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“I don’t feel like another kid in the system.”

Renee* has lived in six different homes since she was a young girl.

While her parents had always provided well for her, things changed dramatically when her dad left the family. Renee’s mum struggled to cope, and frequently left her to fend for herself for up to a week at a time.

Renee started spending more time in her grandparent’s care, and over time her life improved. But then her ageing grandparents couldn’t continue to support her. Renee’s mum was still unable to look after her, and so she began a long cycle of living with other people.

“It all happened in one hit. It felt like I was losing everything. I got taken off mum and went and lived with mum’s friends.”

Since then, Renee has been part of the Child Protection system and has been placed with a range of family friends and relatives. Moving from house to house meant no consistent relationships that could bring stability to her life, and Renee carried feelings of being rejected and not wanted.

“I didn’t feel like I belonged,” Renee said. “I was always uneasy at first, but there was not much I could do about it.”

Regularly moving meant that Renee attended many schools during this time and unfortunately, missed a lot of school too. Over the past few years Renee has found stability through the support provided by Concern Australia Youth Workers.

Renee is currently living in one of our Inside Out houses, full of potential and preparing for life as an independent adult, supported by our Youth Worker, Rebecca Taggart.

Renee had been living in another home where things had become difficult. She was keen to live independently, but there were plans to place her in another extended family care arrangement.

Rebecca and the Inside Out team saw how much Renee wanted to live independently and eventually found a placement in an Inside Out home where she would be supported by a volunteer live-in mentor, developing experience and life skills for when she finds her own home.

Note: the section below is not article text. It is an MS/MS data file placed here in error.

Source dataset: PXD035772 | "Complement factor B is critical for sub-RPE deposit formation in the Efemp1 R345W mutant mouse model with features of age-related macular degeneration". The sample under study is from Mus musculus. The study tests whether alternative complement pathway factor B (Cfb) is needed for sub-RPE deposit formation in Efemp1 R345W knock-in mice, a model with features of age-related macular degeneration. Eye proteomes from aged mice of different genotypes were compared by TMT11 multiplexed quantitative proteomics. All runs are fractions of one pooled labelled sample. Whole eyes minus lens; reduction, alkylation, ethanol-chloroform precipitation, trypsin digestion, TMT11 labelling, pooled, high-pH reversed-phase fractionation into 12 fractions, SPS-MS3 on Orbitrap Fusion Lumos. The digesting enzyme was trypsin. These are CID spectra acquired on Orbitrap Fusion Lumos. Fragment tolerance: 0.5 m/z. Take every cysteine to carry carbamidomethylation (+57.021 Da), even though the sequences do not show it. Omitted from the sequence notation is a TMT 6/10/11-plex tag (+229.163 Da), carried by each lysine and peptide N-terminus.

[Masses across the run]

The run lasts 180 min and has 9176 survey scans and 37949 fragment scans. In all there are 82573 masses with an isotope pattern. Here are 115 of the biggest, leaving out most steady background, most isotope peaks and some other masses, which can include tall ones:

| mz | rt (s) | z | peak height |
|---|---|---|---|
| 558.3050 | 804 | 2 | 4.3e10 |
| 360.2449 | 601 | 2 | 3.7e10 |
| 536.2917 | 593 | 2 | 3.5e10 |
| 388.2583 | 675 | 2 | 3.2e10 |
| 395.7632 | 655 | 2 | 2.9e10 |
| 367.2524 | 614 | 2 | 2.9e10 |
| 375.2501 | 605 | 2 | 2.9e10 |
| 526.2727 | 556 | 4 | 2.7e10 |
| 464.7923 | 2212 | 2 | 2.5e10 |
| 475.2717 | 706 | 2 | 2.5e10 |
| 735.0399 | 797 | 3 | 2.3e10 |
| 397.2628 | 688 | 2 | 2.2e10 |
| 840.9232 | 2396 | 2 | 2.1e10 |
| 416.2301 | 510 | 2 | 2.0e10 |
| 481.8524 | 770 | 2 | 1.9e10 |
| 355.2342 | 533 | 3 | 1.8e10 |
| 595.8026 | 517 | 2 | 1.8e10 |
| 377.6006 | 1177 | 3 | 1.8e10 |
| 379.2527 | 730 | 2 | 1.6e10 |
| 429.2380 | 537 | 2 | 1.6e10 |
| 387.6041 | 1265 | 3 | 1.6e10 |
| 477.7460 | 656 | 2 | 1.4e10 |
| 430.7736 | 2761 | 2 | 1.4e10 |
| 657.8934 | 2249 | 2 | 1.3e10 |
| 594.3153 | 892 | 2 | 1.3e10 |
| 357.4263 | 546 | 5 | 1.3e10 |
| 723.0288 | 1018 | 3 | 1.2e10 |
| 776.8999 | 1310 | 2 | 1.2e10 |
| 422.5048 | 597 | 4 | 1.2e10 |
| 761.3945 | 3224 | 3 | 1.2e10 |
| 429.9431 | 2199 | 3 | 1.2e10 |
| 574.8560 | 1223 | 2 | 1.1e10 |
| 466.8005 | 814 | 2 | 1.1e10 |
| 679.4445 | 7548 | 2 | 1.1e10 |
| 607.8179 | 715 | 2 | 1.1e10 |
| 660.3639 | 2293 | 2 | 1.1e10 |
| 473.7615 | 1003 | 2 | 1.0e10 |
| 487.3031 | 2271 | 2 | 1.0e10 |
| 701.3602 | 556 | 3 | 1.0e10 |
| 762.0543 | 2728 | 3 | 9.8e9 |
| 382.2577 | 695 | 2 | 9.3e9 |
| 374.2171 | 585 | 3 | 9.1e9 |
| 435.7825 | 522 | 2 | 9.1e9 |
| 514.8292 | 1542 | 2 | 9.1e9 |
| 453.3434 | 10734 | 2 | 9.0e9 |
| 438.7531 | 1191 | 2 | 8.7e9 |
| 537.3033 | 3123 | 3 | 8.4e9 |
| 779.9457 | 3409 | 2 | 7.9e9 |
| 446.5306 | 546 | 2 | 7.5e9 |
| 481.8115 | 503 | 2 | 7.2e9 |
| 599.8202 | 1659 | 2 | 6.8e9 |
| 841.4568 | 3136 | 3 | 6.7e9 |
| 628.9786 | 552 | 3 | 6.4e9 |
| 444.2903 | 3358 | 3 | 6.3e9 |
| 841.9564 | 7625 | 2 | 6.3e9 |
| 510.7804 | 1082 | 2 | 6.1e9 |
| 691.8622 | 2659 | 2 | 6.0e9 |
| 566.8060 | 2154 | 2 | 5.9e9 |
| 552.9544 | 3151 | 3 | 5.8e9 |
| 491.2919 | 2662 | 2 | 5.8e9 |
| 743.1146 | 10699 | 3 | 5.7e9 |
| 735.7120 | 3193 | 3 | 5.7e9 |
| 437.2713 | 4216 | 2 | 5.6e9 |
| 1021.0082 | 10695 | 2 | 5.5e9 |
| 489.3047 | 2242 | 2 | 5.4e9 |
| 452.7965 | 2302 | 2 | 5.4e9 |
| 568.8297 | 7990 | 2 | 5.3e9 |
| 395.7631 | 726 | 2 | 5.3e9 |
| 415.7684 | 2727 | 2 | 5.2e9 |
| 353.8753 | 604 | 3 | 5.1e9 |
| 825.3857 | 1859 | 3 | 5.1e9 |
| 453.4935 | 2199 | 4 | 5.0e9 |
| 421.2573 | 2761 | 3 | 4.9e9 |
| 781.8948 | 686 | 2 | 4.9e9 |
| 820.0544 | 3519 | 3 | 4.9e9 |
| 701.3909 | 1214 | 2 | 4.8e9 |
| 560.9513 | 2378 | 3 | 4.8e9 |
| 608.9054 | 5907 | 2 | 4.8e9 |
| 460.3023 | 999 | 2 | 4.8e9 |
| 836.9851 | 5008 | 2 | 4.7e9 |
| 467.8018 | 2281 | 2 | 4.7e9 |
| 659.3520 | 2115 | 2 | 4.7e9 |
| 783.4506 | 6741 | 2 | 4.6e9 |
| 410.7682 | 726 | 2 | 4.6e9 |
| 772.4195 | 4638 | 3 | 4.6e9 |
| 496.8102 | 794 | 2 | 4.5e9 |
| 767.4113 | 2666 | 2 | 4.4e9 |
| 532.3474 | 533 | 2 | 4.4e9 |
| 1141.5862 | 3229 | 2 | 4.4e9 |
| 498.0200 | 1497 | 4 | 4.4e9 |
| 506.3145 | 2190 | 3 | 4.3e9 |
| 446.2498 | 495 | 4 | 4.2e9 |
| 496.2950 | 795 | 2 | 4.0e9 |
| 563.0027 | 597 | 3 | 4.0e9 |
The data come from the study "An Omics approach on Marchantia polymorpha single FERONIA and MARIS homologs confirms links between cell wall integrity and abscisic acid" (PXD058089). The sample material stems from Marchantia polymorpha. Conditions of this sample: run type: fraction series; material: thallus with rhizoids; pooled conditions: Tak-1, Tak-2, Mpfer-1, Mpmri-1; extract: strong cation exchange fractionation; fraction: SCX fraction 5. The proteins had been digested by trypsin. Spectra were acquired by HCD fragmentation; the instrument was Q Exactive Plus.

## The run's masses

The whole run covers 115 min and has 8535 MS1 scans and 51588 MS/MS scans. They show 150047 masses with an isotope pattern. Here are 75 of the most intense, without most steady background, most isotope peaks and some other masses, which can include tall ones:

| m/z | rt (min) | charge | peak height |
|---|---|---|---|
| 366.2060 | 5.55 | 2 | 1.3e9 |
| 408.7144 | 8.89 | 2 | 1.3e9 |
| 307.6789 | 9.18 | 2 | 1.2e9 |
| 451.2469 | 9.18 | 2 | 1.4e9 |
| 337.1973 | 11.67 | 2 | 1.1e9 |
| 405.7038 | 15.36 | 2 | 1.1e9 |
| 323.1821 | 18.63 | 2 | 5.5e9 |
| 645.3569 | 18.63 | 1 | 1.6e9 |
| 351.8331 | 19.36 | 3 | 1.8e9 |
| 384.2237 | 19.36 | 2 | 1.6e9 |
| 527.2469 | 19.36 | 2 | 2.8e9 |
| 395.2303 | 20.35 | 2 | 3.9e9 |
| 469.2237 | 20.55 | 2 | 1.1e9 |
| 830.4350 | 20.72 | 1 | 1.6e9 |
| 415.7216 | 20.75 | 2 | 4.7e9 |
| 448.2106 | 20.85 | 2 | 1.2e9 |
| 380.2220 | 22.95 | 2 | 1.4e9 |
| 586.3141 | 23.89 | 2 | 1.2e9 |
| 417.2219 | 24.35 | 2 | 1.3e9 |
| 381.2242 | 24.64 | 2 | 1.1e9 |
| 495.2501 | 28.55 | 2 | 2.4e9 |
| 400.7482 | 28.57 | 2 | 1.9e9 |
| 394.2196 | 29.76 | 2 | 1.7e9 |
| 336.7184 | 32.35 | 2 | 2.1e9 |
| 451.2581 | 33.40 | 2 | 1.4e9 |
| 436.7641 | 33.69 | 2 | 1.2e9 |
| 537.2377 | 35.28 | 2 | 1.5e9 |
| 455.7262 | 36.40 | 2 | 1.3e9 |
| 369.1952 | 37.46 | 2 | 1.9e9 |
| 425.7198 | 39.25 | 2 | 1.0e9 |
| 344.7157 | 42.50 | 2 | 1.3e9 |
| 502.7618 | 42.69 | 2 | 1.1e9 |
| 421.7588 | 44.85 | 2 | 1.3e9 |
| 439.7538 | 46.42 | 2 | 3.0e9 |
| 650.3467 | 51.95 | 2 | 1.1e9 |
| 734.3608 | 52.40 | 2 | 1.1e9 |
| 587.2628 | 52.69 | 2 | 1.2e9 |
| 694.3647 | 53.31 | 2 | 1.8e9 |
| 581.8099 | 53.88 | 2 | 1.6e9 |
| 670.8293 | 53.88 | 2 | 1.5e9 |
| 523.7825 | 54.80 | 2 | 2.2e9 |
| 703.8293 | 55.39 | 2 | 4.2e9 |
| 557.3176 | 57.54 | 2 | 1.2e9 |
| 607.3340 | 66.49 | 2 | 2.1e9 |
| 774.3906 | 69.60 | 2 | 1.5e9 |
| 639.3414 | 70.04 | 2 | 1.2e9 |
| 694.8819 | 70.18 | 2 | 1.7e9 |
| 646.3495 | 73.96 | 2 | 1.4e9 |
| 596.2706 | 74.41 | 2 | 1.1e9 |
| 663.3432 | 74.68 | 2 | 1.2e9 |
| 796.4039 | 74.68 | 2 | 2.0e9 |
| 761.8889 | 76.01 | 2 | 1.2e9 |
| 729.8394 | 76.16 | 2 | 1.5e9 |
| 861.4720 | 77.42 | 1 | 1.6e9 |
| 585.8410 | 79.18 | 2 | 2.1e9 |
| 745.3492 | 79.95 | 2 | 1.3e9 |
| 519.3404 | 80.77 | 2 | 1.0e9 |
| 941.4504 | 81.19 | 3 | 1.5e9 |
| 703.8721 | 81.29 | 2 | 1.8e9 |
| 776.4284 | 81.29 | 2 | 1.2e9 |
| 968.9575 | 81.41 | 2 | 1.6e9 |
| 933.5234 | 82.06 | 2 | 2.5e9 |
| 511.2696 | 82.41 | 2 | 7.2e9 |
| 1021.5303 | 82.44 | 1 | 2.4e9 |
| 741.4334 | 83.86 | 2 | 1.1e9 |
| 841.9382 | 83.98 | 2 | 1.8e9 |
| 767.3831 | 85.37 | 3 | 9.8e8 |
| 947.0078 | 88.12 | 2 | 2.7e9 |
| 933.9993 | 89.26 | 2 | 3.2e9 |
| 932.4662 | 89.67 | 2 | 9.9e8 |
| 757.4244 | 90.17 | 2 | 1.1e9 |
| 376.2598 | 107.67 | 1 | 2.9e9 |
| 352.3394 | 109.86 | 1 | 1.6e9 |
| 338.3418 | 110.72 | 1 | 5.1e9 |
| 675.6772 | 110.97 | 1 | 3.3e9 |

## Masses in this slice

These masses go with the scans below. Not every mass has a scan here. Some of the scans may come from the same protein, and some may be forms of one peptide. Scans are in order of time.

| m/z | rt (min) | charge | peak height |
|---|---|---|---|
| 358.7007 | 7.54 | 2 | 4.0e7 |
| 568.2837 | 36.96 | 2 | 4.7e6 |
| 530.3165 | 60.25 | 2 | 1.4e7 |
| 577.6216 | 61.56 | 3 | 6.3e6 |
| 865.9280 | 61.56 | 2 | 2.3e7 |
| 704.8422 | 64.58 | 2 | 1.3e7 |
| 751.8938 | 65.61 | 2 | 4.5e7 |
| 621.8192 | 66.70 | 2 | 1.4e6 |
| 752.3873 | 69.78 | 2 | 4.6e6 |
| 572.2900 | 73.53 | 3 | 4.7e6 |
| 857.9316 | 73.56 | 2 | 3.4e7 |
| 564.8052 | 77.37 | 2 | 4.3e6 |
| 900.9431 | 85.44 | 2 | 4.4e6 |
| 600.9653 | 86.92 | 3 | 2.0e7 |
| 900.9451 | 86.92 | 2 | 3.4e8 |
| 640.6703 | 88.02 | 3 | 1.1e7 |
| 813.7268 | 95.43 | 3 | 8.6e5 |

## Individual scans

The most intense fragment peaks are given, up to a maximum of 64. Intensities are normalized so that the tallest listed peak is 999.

Then the COVID-19 lockdown happened.

Restrictions came into effect before the live-in mentor could move in with Renee, which meant for the first few weeks she was in the house all by herself.

Our Youth Workers had to go above and beyond to stay in touch and support her.

I was scared at first,” says Renee. “I had workers come over, but because of the restrictions they weren’t allowed to stay, so I was there by myself. Now I’ve gotten over that.”

Recently the live-in mentor has been able to move in, and Renee feels safer and is looking to a future when she can have her own place.

“I wanted to get used to living independently before I turn 18,” Renee said. “This is really to help me to get more independence, as a first step. I want to find my own house, finish my schooling and then have a car, have a job, and see where life takes me.

“Without the support and this opportunity, I think I would have been the one that runs away, does stupid things, and gets involved with the police. I wouldn’t be going down the right track if I didn’t come here.”

It has been so touching to hear Renee talk about our work with her and, in particular, her relationship with her youth worker, Bec.

“Bec’s always been there for me. There’s never been a time she’s said ‘no’. Even on weekends, she’ll see if I’m OK. I’ll definitely be staying in touch with her after I leave the program.

“All the workers from Concern try their hardest. They treat everyone as their family.”

The impact of this support was reflected in a Mother’s Day card that Renee wrote for Rebecca earlier this year.

“Thank you for always being here when I’ve needed you. Thank you for being the best worker. Thank you for pushing me when I’ve needed it. I’m so grateful I’ve had you in my life and wouldn’t have it any other way,” she wrote.

It is messages like these that show us how much our care and support means to young people like Renee at such pivotal times in their lives.

Inside Out is just one of our programs that provides hope for the future to vulnerable young people. Renee’s story shows the difference that we make together. Thank you for being there for them when they need it.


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